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  1. WPF control-derived class has a composition of non-WPF control-derived class. The latter class, say Inner, should trigger an Outer class WPF DependencyProperty change.

  2. Essential invariant is that my Inner class shouldn't force any WPF namespaces to use whereby, Inner is part of API of a dll I am creating. So Inheritance from any WPF class is not appropriate solution.

What could be the best (or at least arbitraty) way to implement a callback from non-.NET derived class to a WPF-Control class to change a DependencyProperty object.

Some hypothetical callback mechanisms found:

  • c# delegates and c# events.

Can't solve this, becouce it is thrown a runtime exception

The calling thread cannot access this object because a different thread owns it.

when a callback mechanism tries to modify Background property (a DependancyProperty object I think is the key, or at least .NET defined property).

I guess that c# delegates doesn't work in single-threading manner - however, i didn't find this fact while reading c# documentation.

(One solution is through .NET Dispatcher class and Invoke(), but it seems too arbitrary and possibly slow - isn't any more WPF-friendly way?)

  • I had read about Routed events and DependencyProperties

in WPF documentation (however had't tested this yet), but it seems Routed event cant help (because my Inner class isn't part of a VisualTree) and I should't inherit from DependencyObject.

I read (I suppose) everything relevant to my problem. I'm sorry if some similar kind of question had been asked, I would be glad if you direct me to that thread, if the problem essence is the same.

Simplified example:

using System;
using System.Collections.Generic;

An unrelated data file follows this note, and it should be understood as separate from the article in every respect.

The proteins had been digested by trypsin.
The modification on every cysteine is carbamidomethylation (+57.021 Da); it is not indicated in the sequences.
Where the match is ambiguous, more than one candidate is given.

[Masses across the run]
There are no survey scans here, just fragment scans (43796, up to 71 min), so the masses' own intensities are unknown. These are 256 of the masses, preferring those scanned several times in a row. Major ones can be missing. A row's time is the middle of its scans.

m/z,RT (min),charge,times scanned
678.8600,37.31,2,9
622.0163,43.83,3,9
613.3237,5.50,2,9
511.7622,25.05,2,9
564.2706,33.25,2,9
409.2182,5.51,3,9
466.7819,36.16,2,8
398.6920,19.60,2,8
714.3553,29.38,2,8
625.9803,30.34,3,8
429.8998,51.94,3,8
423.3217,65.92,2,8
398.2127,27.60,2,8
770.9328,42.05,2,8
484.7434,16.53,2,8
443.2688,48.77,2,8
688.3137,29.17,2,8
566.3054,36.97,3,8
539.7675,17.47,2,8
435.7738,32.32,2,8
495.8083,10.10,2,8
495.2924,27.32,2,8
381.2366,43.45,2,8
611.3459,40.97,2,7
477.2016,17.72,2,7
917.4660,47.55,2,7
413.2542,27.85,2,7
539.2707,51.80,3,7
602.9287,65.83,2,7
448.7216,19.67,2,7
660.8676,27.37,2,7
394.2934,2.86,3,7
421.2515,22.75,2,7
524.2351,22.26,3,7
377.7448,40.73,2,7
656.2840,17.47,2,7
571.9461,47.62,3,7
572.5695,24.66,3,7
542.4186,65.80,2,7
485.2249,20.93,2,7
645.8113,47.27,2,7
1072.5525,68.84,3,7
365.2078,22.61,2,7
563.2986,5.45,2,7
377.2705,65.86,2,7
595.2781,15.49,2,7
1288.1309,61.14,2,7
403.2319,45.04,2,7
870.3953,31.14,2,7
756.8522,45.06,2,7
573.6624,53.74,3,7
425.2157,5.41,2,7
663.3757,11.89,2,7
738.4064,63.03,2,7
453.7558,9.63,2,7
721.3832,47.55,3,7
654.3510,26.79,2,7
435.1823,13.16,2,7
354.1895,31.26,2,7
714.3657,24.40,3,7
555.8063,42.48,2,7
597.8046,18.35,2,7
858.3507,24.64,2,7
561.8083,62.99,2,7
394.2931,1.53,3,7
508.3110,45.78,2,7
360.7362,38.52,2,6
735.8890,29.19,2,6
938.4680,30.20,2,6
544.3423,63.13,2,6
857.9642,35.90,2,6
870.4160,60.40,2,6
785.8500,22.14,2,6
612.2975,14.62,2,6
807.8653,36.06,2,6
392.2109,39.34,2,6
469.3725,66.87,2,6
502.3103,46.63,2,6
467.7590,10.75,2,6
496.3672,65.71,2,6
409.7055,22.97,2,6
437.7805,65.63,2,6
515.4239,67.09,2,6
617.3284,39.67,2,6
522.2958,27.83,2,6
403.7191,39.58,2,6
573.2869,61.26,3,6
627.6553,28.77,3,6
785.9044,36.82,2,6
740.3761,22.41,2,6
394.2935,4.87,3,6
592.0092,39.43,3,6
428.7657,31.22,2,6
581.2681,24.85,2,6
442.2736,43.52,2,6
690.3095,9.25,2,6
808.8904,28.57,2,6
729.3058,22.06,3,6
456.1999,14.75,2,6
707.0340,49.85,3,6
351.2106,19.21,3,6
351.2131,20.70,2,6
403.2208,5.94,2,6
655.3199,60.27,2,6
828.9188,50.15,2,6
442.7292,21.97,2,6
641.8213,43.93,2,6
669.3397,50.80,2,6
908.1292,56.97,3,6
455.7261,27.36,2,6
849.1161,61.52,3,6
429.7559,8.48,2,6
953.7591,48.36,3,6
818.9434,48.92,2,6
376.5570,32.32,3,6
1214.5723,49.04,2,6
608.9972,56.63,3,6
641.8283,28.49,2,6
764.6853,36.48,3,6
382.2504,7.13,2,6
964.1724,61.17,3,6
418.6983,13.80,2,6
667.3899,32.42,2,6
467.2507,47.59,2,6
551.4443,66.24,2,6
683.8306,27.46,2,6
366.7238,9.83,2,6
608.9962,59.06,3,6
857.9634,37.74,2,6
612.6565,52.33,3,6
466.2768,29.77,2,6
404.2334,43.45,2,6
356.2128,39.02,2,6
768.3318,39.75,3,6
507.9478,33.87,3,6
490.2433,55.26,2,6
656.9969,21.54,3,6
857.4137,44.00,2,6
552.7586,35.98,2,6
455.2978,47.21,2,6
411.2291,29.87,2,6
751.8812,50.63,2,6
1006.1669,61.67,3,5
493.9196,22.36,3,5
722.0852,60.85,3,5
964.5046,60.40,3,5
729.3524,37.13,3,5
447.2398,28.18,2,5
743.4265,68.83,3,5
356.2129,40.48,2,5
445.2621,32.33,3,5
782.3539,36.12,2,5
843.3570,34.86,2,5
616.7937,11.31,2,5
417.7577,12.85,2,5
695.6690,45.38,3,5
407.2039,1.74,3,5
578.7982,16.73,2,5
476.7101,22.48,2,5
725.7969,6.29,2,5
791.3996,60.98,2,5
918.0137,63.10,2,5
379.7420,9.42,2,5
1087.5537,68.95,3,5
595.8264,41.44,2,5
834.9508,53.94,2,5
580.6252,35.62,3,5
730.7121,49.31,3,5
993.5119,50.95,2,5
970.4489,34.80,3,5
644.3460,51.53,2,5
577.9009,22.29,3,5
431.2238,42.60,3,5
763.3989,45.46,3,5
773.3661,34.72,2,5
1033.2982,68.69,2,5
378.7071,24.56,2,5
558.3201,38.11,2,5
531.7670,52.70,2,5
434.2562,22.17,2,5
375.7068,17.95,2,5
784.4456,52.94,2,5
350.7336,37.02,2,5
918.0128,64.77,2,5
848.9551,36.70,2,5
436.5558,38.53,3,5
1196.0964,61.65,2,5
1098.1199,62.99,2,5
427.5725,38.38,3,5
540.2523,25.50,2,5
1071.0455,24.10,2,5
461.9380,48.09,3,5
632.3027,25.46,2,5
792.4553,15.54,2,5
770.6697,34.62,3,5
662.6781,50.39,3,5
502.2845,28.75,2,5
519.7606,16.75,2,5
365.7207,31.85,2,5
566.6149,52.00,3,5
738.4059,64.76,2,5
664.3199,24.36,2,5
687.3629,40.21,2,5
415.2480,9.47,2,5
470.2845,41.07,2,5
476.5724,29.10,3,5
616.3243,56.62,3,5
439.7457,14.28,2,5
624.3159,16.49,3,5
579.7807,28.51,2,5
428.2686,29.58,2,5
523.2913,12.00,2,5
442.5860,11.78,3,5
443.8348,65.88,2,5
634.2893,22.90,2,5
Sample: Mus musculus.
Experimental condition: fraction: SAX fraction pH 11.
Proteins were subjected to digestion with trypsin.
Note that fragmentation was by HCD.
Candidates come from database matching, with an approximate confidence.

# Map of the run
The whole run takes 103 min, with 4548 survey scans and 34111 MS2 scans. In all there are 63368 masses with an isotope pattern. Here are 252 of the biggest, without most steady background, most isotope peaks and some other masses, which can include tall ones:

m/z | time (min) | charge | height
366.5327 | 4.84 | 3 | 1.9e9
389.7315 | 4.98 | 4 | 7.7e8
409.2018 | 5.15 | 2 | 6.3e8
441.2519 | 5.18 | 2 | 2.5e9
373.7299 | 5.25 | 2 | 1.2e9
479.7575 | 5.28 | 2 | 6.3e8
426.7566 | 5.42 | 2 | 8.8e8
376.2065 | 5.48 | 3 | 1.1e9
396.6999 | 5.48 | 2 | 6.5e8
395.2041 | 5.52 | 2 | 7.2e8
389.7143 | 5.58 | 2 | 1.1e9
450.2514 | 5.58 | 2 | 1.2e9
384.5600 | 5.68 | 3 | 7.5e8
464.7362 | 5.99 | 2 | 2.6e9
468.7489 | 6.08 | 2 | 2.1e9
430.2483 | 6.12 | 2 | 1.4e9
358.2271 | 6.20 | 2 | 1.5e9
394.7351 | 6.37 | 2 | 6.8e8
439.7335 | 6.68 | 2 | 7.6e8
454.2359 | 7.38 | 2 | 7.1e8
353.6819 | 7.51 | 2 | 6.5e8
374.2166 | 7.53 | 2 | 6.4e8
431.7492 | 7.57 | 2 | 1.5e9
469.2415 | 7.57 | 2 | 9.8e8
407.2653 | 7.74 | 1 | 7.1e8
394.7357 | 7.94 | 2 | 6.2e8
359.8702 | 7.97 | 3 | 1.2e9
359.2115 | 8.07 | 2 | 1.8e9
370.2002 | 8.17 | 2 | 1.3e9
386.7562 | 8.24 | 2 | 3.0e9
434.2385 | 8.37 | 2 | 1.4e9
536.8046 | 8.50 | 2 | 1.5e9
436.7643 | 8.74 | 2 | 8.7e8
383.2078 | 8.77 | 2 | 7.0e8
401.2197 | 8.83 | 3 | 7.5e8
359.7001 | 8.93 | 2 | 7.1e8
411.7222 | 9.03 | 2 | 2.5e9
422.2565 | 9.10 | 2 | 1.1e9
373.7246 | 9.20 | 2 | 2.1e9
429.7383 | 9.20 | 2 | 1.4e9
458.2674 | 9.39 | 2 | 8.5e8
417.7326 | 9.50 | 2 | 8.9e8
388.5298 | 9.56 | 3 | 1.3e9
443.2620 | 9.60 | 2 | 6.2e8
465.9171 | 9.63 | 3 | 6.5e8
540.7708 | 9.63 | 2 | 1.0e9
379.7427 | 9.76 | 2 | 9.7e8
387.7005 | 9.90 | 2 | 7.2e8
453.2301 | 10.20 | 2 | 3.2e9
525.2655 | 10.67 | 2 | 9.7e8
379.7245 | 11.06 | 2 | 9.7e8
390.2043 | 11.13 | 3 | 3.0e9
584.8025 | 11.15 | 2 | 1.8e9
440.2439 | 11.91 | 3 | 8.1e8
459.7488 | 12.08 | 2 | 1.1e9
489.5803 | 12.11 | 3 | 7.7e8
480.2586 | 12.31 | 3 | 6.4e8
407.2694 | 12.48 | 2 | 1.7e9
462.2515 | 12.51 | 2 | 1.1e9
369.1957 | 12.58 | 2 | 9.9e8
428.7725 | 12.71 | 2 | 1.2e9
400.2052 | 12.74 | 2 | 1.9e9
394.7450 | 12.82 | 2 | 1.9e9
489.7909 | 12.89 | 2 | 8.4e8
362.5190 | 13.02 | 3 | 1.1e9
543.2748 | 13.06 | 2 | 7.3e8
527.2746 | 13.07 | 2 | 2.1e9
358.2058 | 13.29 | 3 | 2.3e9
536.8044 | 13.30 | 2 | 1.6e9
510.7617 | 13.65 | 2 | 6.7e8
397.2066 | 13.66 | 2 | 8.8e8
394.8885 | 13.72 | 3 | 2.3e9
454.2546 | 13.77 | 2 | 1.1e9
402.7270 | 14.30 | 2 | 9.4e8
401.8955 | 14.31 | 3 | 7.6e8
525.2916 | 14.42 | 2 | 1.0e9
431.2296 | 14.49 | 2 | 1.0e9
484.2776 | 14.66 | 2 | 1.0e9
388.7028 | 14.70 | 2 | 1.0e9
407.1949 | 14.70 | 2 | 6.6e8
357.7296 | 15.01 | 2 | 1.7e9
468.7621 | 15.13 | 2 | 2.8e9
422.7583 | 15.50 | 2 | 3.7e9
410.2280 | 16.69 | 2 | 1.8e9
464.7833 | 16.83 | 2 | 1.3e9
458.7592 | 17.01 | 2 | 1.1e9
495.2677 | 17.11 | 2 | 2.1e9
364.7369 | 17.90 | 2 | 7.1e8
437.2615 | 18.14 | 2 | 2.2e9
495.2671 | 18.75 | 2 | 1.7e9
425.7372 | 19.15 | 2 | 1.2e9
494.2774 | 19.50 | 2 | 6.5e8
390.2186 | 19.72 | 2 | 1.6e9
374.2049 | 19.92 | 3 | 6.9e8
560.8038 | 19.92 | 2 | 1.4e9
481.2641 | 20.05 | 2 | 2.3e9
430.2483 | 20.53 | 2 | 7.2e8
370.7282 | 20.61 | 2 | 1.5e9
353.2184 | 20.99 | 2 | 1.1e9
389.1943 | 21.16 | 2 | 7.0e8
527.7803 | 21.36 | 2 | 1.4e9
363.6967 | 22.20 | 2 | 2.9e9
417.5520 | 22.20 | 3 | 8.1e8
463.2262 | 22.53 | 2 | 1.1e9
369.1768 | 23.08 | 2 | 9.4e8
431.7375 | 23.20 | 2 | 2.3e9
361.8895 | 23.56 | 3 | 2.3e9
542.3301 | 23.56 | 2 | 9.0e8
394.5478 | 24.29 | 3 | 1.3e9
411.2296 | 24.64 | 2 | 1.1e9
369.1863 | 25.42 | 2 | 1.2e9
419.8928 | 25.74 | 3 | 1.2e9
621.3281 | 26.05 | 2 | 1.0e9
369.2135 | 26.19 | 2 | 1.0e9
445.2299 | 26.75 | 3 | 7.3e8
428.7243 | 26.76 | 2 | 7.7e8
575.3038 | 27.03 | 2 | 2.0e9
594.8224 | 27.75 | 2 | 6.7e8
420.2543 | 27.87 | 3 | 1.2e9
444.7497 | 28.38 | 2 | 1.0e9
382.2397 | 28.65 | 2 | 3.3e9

using System.Linq;
using System.Text;
using System.Windows.Controls;
using System.Windows.Media;
using System.Timers;

namespace WpfApplication4
{
    internal class Rect:ContentControl
    {
        Inner inner = new Inner();

        public Rect()
        {
            inner.Rotate += new Inner.RotateEventHandler(rotated);
        }

        public void rotated(object sender, RotateEventArgs args)
        {
            Background = Brushes.Blue;                            //Run time error
            VisualTransform = new RotateTransform(args.Angle);  //Run time error
        }
    }

    public class Inner
    {
        Timer timer = new Timer(200);

        public Inner()
        {
            timer.Enabled = true;
            timer.Elapsed +=new ElapsedEventHandler(elapsed);
        }

        public delegate void RotateEventHandler(object sender, RotateEventArgs args);
        public event RotateEventHandler Rotate;

        public void elapsed(object sender, ElapsedEventArgs e)
        {
            RotateEventArgs args = new RotateEventArgs();
            args.Angle = args.Angle + 45;
            OnRotate(args);
        }

        protected void OnRotate(RotateEventArgs e)
        {
            if (e != null)
            {
                Rotate(this, e);
            }
        }
    }

    internal class RotateEventArgs
    {
        private double angle = 0;

        public double Angle
        {
            set { angle = value; }
            get { return angle; }
        }
    }
}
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1 Answer 1

up vote 0 down vote accepted

You can make use of DispatchTimer instead of Timer. Have the DispatchTimer in the Rect class itself.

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Super! Thank you for your response. It works :) –  Ignas T. Jul 18 '11 at 12:28
    
Can you accept the answer. –  anivas Jul 18 '11 at 12:33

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